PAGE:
A gypsy comes calling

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By The Telegraph Online
  • Published 25.09.05

Ruth Margraff is a playwright, performer, lyricist, lecturer and a powerful voice in contemporary American theatre. At heart though, she is a gypsy. When she doesn?t have a play to write or a teaching assignment to tie her down, Ruth sets off to the Balkan part of the globe with her four-member ensemble, Caf? Antarsia. And it?s difficult to decide if she is more of an academic than a troubadour.

The New Yorker with a curly auburn mop and porcelain skin was in town for a couple of weeks on an exchange programme between India and the US. This required her to hold playwriting workshops for Swayam, Kalam, Calcutta International School and Peaceworks, a project of Seagull Arts and Media Resource Centre.

At Peaceworks, the emphasis has been on playwriting, where participants in the age-group of 16 to 29 were asked to write half-hour monologues or dialogues on human rights, women?s issues, discrimination, co-existence and democracy.

With members of Kalam, an NGO working with budding writers from marginalised sections, Ruth worked on a collaborative script. With the women of Swayam, the focus was on developing characters and language of a play. At Calcutta International School, the participating group was initiated into the basics of plot, character, theme and dialogue, before sketching its own short plays.

?Each workshop has been a little different from the other. I taught them a variety of readings but also gave them room for thought,? says Ruth, who works with graduate playwrights in the US and is acclaimed for her operas ? The Elektra Fugues, Red Frogs, Night Vision and Voice of the Dragon, where she had collaborated with jazz composer Fred Ho.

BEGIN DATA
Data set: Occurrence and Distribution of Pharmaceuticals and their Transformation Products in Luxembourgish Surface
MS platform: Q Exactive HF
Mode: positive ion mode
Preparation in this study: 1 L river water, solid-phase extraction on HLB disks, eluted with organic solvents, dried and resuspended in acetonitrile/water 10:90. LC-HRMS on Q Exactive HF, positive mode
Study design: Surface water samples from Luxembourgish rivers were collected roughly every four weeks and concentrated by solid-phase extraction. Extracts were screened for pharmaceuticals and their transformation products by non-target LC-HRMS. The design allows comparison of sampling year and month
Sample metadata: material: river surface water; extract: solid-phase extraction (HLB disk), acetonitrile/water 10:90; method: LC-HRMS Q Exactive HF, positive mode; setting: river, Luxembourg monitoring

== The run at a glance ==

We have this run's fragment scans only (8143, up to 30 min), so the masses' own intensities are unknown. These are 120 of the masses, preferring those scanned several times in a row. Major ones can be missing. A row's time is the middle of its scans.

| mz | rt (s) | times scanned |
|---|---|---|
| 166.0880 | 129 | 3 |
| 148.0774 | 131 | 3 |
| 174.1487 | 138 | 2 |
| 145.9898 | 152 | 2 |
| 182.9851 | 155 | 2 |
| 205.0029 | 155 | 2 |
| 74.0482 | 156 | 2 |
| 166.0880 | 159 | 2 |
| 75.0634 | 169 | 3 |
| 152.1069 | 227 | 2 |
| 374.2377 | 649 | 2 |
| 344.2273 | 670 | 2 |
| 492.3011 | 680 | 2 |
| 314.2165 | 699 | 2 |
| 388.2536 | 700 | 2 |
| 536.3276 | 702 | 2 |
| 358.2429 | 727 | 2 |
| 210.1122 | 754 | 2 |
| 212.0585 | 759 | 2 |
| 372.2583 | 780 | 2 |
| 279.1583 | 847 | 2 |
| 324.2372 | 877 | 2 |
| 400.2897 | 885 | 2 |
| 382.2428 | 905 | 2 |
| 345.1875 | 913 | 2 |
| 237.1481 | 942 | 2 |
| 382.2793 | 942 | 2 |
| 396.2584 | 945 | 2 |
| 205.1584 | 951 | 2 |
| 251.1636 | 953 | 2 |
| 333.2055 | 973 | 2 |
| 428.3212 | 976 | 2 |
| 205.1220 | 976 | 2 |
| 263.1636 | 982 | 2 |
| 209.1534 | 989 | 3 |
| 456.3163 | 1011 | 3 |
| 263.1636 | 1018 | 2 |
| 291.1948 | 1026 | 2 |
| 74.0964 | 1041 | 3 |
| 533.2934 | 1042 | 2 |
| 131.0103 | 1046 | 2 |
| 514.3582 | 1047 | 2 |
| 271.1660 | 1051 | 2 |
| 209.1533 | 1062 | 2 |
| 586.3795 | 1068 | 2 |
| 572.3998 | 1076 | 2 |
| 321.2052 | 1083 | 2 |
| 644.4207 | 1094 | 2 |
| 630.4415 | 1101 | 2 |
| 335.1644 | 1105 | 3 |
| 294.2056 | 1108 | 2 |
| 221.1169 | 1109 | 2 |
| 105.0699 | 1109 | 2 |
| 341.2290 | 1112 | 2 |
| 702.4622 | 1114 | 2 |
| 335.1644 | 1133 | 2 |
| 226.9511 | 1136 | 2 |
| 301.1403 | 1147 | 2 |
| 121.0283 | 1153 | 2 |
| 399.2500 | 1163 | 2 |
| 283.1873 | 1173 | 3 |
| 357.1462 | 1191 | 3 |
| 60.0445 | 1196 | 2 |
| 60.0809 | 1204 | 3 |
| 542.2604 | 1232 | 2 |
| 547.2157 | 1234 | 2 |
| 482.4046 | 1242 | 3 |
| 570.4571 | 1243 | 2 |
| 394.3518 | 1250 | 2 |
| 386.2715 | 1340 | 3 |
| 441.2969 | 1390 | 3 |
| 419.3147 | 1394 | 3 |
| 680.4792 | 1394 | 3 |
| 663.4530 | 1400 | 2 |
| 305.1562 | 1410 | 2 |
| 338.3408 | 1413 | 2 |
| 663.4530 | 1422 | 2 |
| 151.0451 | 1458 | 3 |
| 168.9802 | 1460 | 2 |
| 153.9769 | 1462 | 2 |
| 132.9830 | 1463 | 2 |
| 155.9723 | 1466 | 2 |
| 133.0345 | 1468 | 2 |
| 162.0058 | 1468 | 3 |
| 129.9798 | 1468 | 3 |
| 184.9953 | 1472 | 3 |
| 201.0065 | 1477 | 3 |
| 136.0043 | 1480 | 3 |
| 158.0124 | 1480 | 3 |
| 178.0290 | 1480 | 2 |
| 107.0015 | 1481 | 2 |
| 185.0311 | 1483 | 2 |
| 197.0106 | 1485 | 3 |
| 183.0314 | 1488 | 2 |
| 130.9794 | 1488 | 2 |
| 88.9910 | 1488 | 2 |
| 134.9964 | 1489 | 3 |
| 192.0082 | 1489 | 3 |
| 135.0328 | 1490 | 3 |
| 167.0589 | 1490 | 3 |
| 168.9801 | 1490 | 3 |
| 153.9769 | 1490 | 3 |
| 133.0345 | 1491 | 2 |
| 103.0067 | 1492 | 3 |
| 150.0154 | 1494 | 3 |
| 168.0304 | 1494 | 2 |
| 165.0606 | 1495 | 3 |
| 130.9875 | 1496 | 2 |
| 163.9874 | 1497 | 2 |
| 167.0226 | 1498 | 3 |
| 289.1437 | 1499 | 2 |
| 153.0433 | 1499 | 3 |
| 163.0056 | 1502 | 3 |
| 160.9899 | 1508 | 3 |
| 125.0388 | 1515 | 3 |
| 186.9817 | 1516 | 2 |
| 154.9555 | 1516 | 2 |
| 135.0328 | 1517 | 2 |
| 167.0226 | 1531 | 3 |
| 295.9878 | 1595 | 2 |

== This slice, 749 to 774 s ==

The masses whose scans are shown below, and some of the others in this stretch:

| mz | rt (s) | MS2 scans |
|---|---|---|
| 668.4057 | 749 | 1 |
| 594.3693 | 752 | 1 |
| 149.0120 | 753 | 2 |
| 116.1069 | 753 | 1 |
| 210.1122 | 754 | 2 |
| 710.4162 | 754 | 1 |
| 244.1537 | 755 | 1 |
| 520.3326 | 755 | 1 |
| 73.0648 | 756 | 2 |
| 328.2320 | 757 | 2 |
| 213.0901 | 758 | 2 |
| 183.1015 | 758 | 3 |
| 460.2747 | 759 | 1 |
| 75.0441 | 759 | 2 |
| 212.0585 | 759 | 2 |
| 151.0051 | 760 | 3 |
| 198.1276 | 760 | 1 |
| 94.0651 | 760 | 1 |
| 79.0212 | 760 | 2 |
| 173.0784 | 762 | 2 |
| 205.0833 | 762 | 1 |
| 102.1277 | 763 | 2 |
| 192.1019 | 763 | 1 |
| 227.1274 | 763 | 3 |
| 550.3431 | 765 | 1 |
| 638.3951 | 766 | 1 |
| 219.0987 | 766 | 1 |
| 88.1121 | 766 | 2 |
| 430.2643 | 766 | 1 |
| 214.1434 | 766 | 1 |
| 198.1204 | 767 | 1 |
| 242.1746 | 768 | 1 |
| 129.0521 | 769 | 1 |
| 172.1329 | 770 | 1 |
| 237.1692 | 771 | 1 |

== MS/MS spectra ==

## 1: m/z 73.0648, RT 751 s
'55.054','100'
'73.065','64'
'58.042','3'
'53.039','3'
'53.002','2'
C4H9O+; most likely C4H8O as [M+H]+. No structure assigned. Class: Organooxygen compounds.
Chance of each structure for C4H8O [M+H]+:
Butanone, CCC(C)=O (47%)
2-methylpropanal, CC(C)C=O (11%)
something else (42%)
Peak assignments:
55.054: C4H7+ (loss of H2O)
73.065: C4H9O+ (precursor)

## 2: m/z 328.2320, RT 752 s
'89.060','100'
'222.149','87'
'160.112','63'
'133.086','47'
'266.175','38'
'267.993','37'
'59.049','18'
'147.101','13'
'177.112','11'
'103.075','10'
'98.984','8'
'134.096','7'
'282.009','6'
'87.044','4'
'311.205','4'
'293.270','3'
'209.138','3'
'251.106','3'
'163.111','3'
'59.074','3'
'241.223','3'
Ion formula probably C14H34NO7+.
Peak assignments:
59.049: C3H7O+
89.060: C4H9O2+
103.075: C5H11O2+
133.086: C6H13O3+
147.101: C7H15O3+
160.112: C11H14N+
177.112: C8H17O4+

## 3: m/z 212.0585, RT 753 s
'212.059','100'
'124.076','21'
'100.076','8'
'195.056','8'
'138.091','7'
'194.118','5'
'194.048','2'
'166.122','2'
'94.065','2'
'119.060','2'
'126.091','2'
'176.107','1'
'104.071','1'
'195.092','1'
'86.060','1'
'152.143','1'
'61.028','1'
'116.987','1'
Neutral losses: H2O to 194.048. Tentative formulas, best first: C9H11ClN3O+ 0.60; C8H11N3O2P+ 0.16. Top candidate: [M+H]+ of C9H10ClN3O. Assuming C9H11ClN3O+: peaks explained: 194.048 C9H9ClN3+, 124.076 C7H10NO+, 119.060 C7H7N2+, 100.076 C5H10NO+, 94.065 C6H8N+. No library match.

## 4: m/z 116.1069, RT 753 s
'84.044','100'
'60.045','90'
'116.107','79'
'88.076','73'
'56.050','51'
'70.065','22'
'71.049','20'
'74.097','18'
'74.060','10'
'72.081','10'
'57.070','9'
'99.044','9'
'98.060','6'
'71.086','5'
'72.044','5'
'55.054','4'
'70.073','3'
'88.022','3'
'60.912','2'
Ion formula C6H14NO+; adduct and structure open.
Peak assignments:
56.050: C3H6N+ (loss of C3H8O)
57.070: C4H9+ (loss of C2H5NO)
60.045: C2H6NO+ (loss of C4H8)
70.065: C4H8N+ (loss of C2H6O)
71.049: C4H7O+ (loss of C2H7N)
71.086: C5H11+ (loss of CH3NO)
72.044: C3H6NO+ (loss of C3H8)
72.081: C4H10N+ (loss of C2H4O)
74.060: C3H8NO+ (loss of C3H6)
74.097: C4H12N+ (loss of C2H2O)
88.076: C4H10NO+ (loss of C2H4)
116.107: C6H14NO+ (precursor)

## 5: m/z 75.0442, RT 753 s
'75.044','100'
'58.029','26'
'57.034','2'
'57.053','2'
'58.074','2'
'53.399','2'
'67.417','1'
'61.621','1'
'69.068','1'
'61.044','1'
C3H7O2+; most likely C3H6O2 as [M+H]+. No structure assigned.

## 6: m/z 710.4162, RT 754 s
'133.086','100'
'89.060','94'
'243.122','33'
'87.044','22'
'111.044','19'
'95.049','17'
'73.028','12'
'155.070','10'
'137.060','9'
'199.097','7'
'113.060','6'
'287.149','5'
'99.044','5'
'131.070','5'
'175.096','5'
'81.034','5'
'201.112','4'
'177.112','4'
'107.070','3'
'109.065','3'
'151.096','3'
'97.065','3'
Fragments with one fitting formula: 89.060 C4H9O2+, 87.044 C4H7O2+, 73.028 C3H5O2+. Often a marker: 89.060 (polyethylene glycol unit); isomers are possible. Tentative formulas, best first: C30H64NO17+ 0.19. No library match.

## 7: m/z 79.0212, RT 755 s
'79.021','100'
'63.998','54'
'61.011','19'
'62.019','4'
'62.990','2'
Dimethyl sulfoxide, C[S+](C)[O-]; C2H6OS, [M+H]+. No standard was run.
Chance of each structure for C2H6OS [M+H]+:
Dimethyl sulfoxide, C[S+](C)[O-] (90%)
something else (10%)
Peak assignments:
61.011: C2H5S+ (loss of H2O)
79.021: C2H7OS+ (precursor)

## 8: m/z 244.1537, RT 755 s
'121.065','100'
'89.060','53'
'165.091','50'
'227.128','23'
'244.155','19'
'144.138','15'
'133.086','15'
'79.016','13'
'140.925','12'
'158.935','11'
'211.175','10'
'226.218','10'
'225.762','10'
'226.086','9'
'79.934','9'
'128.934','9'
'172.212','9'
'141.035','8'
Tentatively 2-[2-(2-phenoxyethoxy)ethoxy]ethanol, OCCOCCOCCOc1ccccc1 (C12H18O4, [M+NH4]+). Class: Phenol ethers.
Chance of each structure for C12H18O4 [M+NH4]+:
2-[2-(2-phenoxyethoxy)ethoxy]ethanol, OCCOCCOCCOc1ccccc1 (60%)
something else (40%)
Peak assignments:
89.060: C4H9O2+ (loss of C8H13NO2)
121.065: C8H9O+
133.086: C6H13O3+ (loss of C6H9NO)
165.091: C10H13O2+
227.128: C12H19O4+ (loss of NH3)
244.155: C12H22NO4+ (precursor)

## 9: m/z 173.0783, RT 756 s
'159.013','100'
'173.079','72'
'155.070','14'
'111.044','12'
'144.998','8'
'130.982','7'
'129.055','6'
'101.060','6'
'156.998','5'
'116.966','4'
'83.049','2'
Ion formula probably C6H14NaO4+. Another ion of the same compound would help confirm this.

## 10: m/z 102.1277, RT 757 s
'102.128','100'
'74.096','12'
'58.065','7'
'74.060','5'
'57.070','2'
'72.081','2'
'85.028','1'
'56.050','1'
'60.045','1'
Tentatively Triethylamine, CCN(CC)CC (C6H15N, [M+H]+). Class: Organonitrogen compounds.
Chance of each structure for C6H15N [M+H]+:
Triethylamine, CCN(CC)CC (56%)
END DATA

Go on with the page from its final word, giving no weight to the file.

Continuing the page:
The latest production she is working on is set in 1889, on the Greek coast of Crete, centring around the rebellion against the Ottoman empire. The piece fuses traditional Greek tunes with characters and is aimed at the American opera audience.

Ruth keeps going back to Greece, its traditions and music. Yet, it is modern-day Greece she is more interested in. Her Caf? Antarsia, for instance, uses theatrical folk songs inspired by Greek blues and Balkan gypsy music.

?Cafe Antarsia is something of world folk opera, but not in the classical sense. I like exploring boundaries between theatre and opera, between music and theatre. I am a self-taught singer and I have explored a lot with my voice,? adds Ruth, who has composed the lyrics for Caf? Antarsia and has taken it to Greece, Turkey, Serbia, Russia and England.

The second play she is busy scripting is based in Bosnia-Herzegovina. ?It is inspired by my mother who has worked as a peacemaker in Bosnia,? smiles Ruth, who mentions Emily Dickinson as one of her influences.